Este informe no está disponible en español.

DSN Retailing Today

Dense Puerto Rican Market And American Influence Yield Bounty Of Retail Potential For Wal-Mart

June 1, 2001
Copyright © 2001 Gale Group Inc. All Rights Reserved.
Copyright © 2001 Lebhar-Friedman, Inc. All Rights Reserved.

Because Puerto Rico exists as a commonwealth of the United States and uses the dollar as its currency, inclusion in Wal-Mart's International Division has always raised eyebrows. But while Puerto Rico's status as a foreign country may be debatable, its potential for growth is not--regardless of how Wal-Mart chooses to account for the sales and profits.

There were only nine discount stores and six Sam's Clubs in operation at the end of the most recent fiscal year. This may seem like a lot on an island that is relatively small, 35 miles wide by 100 miles long, but Puerto Rico's population totals almost four million.

By contrast, states such as Oklahoma or Arkansas have smaller populations, but considerably more Wal-Mart stores. Oklahoma's population is only about 3.4 million, and yet Wal-Mart operates 48 discount stores, 32 supercenters, six Sam's Clubs and eight Neighborhood Markets. The population of Arkansas is only 2.6 million, but it supports 41 discount stores, 36 supercenters, four Sam's Clubs and five Neighborhood Markets.

Certainly there are major differences in the markets as Puerto Rico has a lower standard of living, a much higher unemployment rate and stronger thread of political instability. In addition, Wal-Mart has far less experience having entered Puerto Rico in 1992, as compared to almost four decades in its home state of Arkansas and neighboring Oklahoma.

The comparison is a useful exercise, however, because it illustrates the huge potential to grow sales on the Island where current volume for the 15 Wal-Mart units is estimated to be about $755 million.

An argument could even be made that Puerto Rico is understored. Wal-Mart's Sam's Club locations are consistently some of its highest-volume locations with several producing sales in excess of $100 million. Sam's also produced a same store sales increase in the mid-teens during the fourth quarter. The performance of Sam's Puerto Rico locations got the attention of Costco, and it plans to open a club there later this year.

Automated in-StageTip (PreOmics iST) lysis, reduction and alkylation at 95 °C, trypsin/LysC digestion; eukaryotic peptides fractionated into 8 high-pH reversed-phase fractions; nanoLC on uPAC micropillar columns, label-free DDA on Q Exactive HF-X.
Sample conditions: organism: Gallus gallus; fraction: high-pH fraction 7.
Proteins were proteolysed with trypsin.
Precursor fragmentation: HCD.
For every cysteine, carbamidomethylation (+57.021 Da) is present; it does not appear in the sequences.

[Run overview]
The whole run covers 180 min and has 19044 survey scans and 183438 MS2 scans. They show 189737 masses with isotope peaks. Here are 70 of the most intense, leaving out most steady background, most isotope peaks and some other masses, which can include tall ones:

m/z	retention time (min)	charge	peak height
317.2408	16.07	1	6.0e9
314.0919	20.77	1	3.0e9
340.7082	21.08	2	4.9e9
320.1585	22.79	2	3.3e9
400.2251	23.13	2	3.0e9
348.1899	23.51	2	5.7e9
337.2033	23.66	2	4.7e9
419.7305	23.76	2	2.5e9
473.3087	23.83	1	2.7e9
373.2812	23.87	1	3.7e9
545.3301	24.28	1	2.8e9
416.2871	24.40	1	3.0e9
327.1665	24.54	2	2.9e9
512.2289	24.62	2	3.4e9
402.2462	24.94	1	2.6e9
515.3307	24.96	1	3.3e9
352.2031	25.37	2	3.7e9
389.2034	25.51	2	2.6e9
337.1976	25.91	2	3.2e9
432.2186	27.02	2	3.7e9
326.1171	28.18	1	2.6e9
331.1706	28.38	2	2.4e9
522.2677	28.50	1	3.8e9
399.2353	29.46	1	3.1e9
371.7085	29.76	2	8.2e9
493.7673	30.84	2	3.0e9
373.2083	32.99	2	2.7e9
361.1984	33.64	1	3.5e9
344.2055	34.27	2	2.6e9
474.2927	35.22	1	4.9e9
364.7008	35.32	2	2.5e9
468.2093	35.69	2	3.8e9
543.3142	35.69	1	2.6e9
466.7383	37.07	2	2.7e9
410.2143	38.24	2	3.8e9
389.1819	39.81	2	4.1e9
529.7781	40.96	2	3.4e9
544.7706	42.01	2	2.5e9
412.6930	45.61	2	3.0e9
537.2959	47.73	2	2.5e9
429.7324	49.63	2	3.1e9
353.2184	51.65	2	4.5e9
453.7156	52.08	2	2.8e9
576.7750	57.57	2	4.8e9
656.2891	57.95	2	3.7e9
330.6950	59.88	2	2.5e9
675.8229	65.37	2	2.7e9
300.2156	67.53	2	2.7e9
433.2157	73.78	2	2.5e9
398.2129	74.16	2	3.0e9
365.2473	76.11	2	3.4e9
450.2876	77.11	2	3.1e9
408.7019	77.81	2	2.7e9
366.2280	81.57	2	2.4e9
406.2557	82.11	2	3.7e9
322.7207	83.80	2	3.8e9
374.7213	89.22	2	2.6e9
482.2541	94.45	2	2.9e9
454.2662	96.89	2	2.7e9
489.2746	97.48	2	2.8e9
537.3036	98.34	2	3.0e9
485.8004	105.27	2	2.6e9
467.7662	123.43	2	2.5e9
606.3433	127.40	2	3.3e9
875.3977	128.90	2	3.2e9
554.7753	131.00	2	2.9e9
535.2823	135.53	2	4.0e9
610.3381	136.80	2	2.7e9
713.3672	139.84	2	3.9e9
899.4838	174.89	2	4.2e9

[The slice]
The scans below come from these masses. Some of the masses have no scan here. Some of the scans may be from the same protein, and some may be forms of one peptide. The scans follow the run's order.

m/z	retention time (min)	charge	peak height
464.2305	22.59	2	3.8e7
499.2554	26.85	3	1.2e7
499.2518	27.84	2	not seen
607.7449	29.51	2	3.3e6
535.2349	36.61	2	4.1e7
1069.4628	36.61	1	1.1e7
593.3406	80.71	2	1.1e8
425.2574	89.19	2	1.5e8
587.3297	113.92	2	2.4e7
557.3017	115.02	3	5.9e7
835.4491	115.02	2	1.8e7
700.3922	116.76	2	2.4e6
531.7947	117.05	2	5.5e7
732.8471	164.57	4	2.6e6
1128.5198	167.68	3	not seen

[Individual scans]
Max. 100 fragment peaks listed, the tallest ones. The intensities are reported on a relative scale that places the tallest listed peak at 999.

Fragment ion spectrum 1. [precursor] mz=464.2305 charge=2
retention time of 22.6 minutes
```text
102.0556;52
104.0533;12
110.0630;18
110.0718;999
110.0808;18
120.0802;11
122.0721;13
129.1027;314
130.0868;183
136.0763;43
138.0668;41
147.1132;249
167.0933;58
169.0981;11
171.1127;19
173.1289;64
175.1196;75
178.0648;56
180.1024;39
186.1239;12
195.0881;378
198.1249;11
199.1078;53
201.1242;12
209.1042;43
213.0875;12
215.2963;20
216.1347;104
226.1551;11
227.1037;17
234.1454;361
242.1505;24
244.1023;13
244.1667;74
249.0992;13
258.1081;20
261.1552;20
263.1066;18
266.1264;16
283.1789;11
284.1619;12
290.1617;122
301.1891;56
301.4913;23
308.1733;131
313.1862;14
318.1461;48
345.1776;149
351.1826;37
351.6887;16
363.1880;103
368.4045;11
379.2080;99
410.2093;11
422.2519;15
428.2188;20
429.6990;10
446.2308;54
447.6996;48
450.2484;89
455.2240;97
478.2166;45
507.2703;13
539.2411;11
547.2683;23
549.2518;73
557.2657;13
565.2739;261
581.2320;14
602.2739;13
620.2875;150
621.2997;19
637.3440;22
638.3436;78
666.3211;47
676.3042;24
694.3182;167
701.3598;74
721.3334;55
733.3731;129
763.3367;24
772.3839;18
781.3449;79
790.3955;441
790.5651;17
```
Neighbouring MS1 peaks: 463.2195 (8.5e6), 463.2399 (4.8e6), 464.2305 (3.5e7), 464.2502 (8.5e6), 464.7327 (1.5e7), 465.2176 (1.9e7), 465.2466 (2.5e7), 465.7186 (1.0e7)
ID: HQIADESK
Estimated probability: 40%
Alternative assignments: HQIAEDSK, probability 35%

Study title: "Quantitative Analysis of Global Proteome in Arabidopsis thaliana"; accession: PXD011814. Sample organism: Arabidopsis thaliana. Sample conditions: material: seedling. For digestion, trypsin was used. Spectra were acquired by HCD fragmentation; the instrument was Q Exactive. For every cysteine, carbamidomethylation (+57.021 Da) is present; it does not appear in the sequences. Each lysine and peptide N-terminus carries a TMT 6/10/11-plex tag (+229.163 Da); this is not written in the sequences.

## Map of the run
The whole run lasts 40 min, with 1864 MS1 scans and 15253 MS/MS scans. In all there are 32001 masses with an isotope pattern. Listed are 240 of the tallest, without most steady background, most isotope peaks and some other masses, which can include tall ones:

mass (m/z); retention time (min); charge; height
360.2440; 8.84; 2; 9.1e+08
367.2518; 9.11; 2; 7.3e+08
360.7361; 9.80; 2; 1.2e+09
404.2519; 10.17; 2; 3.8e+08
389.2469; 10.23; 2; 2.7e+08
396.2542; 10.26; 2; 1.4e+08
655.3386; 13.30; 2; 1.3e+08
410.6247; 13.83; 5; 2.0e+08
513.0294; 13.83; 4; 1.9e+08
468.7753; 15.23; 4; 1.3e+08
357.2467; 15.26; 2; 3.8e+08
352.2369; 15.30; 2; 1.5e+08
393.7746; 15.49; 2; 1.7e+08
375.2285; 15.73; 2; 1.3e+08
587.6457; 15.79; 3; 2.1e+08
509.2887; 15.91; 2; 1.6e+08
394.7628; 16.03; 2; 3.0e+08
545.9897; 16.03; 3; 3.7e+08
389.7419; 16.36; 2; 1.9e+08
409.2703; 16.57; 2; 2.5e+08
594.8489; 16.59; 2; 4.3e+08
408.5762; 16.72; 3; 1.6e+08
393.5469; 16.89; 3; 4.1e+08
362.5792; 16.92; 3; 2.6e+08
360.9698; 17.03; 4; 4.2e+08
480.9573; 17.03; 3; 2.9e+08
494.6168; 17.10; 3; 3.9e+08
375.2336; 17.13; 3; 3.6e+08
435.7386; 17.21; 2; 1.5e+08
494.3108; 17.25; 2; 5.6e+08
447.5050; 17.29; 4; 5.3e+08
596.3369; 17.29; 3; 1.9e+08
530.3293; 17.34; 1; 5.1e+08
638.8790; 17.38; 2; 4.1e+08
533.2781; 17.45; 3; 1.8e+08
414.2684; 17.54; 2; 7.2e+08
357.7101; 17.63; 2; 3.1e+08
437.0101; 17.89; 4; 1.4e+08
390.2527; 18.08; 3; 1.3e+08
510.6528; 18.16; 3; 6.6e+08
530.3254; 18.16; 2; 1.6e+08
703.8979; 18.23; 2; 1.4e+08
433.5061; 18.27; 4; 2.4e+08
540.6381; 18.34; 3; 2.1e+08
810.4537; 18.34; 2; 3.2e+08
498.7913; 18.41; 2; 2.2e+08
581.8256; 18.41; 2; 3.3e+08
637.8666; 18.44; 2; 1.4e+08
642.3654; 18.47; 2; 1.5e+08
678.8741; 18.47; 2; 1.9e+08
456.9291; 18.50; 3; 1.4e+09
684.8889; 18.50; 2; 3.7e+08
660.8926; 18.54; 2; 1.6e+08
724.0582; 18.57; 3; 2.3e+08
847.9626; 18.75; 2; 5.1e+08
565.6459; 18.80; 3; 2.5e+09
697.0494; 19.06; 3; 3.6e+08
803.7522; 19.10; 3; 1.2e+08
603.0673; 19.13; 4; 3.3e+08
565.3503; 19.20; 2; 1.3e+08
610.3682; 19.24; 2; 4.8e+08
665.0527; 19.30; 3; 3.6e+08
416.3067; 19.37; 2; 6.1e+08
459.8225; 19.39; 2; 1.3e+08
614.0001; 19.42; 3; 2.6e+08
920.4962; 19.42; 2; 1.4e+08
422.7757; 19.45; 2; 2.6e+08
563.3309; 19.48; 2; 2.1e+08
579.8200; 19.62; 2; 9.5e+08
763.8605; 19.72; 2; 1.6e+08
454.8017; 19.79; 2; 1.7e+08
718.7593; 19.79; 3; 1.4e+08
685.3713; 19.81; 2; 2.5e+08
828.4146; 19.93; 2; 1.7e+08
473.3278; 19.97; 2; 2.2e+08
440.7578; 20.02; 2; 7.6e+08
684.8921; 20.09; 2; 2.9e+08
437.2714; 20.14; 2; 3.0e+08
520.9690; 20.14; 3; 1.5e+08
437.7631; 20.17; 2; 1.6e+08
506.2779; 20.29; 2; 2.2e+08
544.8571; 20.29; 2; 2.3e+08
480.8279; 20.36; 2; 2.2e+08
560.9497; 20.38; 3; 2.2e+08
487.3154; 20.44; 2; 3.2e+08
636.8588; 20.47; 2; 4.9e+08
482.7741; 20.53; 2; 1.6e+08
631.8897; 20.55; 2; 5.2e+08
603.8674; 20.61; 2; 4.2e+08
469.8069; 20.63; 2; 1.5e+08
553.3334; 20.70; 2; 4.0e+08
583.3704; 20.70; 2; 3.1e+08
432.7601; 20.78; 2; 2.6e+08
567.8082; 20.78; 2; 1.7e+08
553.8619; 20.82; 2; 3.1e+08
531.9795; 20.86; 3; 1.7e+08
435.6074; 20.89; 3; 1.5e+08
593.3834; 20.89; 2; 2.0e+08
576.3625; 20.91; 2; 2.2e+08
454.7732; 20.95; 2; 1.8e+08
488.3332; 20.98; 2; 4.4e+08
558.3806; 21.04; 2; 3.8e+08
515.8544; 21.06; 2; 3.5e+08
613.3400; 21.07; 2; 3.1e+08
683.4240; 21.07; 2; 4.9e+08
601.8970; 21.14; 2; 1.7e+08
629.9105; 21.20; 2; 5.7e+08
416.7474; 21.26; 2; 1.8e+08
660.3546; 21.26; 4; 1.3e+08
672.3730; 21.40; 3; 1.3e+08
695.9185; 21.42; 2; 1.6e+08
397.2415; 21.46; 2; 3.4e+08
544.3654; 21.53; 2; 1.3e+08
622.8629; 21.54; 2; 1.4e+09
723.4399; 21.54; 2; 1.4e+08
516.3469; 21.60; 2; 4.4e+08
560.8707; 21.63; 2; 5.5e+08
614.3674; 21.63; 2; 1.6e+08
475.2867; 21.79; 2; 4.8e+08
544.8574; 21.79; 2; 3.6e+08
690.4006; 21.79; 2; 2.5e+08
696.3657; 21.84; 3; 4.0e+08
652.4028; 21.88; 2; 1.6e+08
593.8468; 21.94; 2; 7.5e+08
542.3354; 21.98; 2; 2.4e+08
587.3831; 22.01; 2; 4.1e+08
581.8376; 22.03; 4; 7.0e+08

JCPenney recently told Fortune magazine that its highest-volume store is a 30-year-old location in San Juan's Plaza Las Americas mall, which draws 12,000 customers daily. Kmart has operated in Puerto Rico for roughly three decades, and its 26 stores there are believed to be among the chain's top performers. It recently opened a store in Juncos and has another unit planned for later this year. Walgreens is another retailer with three decades of experience on the island that has enjoyed success and presently operates 50 stores. A new Belz outlet mall also opened this spring just east of the San Juan airport.

The most significant retail development taking place in Puerto Rico is the impending expansion of Wal-Mart supercenters, with the Island's first unit having opened April 4 in Cayey, and another unit planned for later this year. Possibly, in its efforts to implement its best practices strategy and maximize its market share in food, Puerto Rico may be most suitable for smaller Neighborhood Market formats or Mexico's no-frills Bodega format, although Wal-Mart has no specific plans yet.

If the early success of the Cayey supercenter is any indication, Wal-Mart will have little problem getting customers to shop its stores for food. At the grand opening, it was hard to find a shopping cartwithout several bags of pulpo (octopus). At $0.97 a pound, the pulpo was a tremendous value, and customers were stocking up. Competitors were priced considerably higher; even the island's Sam's Clubs were priced higher at $1.57 per pound.

With one store and an attractive price on staple items of Puerto Rican diets, Wal-Mart quickly extended its low-price image to food. It was a classic case of item merchandising that, along with scores of other opening-day deals, WalMart has used effectively worldwide to attract shoppers and reinforce its EDLP strategy.

Competition for the food business is fragmented in Puerto Rico as there are no national competitors, but several chains have double-digit store counts and sales in excess of $100 million.

The leading chain is Pueblo International with 50 stores under names such as Xtra Super Food Center and Pueblo International Supermarket, and sales of more than $500 million.

Not far behind in volume is Supermercados Amigo, operating 29 stores under the same name with sales of $425 million. The island's third largest grocer is Empresas Cordero Badillo with sales of $350 million from 31 Supermercados Grande.

A fourth significant player is J.F. Montalvo with annual sales of $305 million from 21 stores under the names Cash & Carry and Plaza Gigante.

Rounding out Puerto Rico's other major grocery players are Supermercados Econo, Mr. Special Supermarkets, Almacenes Pitusa and Supermercados Selectos. The eight chains' combined sales total slightly more than $2.2 billion.

That's a lot of market share to pursue.

And Wal-Mart should be a formidable competitor as it looks to double its sales volume within a five-year period.


STORE SALES: $755 million
YEAR ENTERED: August 1992

POPULATION: 3.9 million
GDP: $59,946 (IN MILLIONS)
U.S. GDP: $8,708,870
MAIN COMPETITORS: Pueblo International, Supermercados Amigo, Kmart, Walgreens
[*] 9 Discount Stores, 6 Sam's Clubs

Source: Company reports, DSN Retailing Today and analysts estimates, U.S. Census Bureau and Government Development Bank

Self-Determination Legislation | Puerto Rico Herald Home
Newsstand | Puerto Rico | U.S. Government | Archives
Search | Mailing List | Contact Us | Feedback